As the Worm Turns, or Doesn't

The following is an article from The Annals of Improbable Research, now in all-pdf form. Get a subscription now for only $25 a year!

(Image credit: Geoff Gallice)

Research about a theory about worms
compiled by Stephen Drew, Improbable Research staff

Velvet Worms and Caterpillars (Yes)
"Caterpillars Evolved from Onychophorans by Hybridogenesis," Donald I. Williamson, Proceedings of the National Academy of Sciences, vol. 106, no. 46, November 24, 2009, pp. 19901–5. The author, at the University of Liverpool, explains:

I reject the Darwinian assumption that larvae and their adults evolved from a single common ancestor. Rather I posit that, in animals that metamorphose, the basic types of larvae originated as adults of different lineages, i.e., larvae were transferred when, through hybridization, their genomes were acquired by distantly related animals.

Velvet Worms and Caterpillars (No)
"Caterpillars Did Not Evolve from Onychophorans by Hybridogenesis," Michael W. Hart and Richard K. Grosberg, Proceedings of the National Academy of Sciences, vol. 106, no. 46, November 24, 2009, pp. 19906–9. The authors, respectively at Simon Fraser University and at the University of California, Davis, explain:

Williamson has made a series of predictions arising from his hypothesis and urged genomicists to test them. Here, we use data already in the literature to show these predictions to be false.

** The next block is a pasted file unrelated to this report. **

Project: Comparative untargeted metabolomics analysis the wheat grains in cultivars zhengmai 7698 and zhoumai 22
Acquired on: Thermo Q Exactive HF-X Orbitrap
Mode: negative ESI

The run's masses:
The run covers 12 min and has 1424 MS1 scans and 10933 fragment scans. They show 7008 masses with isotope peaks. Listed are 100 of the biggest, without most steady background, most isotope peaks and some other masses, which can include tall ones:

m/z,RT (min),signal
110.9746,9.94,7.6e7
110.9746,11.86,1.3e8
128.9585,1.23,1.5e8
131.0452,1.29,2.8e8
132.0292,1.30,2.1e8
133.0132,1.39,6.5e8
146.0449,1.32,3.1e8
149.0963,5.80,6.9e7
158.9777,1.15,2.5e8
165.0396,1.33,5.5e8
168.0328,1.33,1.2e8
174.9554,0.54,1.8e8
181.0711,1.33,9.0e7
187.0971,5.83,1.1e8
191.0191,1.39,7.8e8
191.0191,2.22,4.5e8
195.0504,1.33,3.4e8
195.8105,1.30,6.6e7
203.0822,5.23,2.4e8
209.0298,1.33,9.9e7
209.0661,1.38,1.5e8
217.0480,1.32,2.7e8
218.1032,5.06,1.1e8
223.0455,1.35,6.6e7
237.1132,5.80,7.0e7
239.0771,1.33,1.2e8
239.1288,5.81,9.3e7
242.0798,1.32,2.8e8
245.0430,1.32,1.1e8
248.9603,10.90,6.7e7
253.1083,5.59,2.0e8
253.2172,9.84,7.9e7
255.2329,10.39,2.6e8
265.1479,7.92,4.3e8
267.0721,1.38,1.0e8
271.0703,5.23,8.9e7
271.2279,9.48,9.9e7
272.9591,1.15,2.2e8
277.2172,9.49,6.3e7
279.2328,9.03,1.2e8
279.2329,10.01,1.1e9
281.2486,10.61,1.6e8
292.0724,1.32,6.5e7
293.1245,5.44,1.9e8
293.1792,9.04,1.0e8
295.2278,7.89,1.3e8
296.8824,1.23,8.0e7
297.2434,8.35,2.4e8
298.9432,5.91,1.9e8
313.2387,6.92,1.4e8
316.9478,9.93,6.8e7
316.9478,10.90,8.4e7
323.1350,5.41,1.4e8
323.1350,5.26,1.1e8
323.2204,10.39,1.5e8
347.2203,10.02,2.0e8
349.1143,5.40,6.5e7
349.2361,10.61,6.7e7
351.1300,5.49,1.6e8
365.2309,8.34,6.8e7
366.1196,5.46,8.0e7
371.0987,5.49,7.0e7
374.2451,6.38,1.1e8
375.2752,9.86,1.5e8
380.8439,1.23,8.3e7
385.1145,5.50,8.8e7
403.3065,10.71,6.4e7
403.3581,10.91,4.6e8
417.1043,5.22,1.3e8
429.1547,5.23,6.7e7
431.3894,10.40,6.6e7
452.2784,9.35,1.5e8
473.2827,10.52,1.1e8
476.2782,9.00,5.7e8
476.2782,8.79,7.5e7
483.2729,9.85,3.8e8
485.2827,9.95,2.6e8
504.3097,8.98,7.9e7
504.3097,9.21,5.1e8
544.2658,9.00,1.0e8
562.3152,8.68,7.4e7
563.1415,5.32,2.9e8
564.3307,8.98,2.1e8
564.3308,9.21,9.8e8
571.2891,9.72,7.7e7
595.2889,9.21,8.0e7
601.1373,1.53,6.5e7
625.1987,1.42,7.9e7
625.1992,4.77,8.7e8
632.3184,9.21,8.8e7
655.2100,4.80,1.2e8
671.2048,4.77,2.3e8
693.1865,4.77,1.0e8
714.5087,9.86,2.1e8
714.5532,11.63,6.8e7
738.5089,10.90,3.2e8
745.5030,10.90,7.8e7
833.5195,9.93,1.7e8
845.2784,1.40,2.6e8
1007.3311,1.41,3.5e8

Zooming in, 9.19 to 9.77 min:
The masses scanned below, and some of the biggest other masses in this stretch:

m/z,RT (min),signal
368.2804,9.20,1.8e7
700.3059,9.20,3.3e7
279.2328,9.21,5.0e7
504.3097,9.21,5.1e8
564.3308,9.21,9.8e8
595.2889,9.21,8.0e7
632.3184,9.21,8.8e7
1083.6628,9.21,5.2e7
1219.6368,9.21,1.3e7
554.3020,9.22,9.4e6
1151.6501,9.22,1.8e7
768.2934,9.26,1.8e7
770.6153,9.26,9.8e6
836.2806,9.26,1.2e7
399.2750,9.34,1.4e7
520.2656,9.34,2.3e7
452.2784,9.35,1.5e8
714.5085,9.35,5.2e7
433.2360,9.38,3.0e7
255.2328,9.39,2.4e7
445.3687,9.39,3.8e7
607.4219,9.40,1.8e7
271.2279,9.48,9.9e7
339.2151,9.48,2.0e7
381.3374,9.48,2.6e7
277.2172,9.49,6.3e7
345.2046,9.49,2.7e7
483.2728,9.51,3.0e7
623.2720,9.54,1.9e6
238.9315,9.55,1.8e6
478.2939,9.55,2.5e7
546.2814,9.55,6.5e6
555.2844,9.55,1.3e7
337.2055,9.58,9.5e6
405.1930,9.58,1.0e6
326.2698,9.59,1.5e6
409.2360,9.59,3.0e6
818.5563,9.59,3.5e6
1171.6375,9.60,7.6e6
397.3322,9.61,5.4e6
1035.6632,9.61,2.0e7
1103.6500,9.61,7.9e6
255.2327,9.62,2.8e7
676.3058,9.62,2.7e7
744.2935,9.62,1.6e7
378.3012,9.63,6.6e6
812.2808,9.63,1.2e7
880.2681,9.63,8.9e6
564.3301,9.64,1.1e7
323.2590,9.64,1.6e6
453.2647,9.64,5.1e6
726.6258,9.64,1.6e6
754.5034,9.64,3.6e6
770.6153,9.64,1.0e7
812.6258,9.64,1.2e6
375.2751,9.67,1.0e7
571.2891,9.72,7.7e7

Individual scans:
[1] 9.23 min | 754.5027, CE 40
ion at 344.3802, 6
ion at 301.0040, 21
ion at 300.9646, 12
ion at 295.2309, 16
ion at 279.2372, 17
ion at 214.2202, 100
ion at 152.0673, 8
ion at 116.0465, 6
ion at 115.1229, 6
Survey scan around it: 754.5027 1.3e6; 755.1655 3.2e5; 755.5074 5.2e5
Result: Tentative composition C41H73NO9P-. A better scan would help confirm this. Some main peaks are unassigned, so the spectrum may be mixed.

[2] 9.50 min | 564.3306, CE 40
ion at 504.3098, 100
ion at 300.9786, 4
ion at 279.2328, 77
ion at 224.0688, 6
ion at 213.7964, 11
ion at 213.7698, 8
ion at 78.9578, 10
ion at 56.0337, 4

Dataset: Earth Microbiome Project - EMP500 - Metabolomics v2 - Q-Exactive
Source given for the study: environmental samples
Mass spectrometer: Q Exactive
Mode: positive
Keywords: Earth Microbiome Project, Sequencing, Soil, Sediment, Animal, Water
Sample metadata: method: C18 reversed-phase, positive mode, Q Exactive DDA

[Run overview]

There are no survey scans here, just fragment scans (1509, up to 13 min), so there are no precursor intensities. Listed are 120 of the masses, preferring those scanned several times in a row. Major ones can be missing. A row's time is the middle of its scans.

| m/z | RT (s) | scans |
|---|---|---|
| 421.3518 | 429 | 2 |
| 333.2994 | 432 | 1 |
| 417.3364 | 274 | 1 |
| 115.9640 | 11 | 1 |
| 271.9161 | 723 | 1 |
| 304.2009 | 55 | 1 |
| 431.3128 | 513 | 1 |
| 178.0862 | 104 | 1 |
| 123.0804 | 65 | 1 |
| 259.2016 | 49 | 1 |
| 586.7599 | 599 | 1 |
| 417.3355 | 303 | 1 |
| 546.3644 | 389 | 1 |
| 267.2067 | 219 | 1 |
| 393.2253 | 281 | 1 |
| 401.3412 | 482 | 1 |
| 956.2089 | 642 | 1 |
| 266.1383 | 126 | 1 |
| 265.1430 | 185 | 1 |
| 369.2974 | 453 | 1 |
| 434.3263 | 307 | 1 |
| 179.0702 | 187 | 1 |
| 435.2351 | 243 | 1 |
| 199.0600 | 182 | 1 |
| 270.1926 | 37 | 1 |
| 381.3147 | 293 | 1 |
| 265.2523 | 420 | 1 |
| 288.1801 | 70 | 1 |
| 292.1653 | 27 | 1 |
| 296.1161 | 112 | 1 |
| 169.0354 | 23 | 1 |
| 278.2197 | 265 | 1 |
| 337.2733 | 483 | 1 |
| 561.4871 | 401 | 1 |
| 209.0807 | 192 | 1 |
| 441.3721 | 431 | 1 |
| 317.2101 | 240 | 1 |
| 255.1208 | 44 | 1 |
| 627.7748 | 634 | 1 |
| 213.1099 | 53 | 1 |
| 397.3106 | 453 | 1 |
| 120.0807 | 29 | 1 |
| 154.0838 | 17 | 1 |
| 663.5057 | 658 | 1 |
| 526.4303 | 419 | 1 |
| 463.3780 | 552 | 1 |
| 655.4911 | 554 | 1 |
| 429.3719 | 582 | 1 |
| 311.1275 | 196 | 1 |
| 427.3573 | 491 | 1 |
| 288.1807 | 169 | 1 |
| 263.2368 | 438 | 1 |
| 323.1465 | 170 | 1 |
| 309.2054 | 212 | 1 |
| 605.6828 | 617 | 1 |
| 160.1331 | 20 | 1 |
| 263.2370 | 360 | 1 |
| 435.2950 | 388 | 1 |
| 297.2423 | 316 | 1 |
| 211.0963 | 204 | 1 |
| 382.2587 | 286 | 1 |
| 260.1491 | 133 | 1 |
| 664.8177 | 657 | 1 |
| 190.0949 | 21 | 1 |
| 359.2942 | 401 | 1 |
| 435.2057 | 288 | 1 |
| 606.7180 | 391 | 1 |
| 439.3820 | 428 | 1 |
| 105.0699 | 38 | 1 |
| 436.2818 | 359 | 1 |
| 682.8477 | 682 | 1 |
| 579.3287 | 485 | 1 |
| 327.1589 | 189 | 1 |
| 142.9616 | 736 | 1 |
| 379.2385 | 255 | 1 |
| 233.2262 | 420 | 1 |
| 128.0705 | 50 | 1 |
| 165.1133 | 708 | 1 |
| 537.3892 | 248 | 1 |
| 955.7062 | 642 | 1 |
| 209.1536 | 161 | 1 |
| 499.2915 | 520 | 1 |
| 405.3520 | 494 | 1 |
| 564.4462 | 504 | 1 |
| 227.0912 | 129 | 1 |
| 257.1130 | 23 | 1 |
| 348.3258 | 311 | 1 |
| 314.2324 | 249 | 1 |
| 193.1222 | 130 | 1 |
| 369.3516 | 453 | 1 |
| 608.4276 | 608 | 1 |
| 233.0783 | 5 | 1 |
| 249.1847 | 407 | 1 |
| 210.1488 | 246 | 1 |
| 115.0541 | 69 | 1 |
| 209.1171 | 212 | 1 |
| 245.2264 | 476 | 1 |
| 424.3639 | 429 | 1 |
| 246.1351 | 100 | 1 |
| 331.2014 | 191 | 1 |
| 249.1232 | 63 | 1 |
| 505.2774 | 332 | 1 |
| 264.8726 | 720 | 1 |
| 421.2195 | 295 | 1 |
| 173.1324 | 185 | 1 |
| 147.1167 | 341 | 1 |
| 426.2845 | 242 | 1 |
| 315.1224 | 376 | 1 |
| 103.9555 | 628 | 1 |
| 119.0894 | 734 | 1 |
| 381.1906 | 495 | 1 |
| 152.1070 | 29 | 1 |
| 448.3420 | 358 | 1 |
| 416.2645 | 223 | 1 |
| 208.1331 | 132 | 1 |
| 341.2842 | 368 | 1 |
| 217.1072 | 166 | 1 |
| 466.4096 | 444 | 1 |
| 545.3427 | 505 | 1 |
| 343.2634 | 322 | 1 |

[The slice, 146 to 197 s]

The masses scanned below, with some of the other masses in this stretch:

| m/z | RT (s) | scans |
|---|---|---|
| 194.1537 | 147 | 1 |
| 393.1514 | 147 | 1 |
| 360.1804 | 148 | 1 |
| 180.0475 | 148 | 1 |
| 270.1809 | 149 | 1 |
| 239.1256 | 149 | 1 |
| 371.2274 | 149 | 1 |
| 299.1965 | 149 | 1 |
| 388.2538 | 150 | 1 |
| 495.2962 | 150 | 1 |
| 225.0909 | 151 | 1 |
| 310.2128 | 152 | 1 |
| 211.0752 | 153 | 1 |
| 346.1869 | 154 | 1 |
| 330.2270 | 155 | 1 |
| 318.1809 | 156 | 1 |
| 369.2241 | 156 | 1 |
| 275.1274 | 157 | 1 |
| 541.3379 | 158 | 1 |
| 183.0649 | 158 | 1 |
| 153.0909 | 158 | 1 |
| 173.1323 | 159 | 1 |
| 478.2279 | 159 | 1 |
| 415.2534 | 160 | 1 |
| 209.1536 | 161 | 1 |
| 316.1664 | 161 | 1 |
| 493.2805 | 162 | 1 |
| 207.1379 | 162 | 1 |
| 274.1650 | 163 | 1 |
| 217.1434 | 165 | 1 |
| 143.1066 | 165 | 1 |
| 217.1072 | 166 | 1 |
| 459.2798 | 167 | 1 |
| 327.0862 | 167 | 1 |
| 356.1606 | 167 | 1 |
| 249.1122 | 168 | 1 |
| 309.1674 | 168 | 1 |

Velvet Worms and Caterpillars (Oh, Please)
"On Velvet Worms and Caterpillars: Science, Fiction, or Science Fiction?" Gonzalo Giribet, Proceedings of the National Academy of Sciences, vol. 106, no. 46, November 24, 2009, p. E131. The author, at Harvard University, writes:

The matter appears extracted from a science fiction novel but has grave implications. This paper has fallen through the cracks of the review process of one of the most prestigious scientific journals.... [We] should ask whether an individual can propose any theory, no matter how unsupported that idea may be, and demand that others do the work to test it scientifically.

Perhaps the most amazing thing from this article is not the bold proposal, but the fact that the author believes that there is a research program behind his claims: "As an initial trial, it should be possible to attach an onychophoran spermatophore to the genital pore of a female cockroach and see if fertilized eggs are laid." I am not sure this can be taken seriously.

(Image credit: Soniamartinez)

Velvet Worms and Caterpillars (Oh, Thank You)
"Reply to Giribet: Caterpillars Evolved from Onychophorans by Hybridogenesis," Donald I. Williamson, Proceedings of the National Academy of Sciences, vol. 106, no. 46, November 24, 2009, p. E132. The author, writes:

I thank Giribet for drawing attention to my paper.

_____________________

This article is republished with permission from the January-February 2013 issue of the Annals of Improbable Research. You can download or purchase back issues of the magazine, or subscribe to receive future issues. Or get a subscription for someone as a gift!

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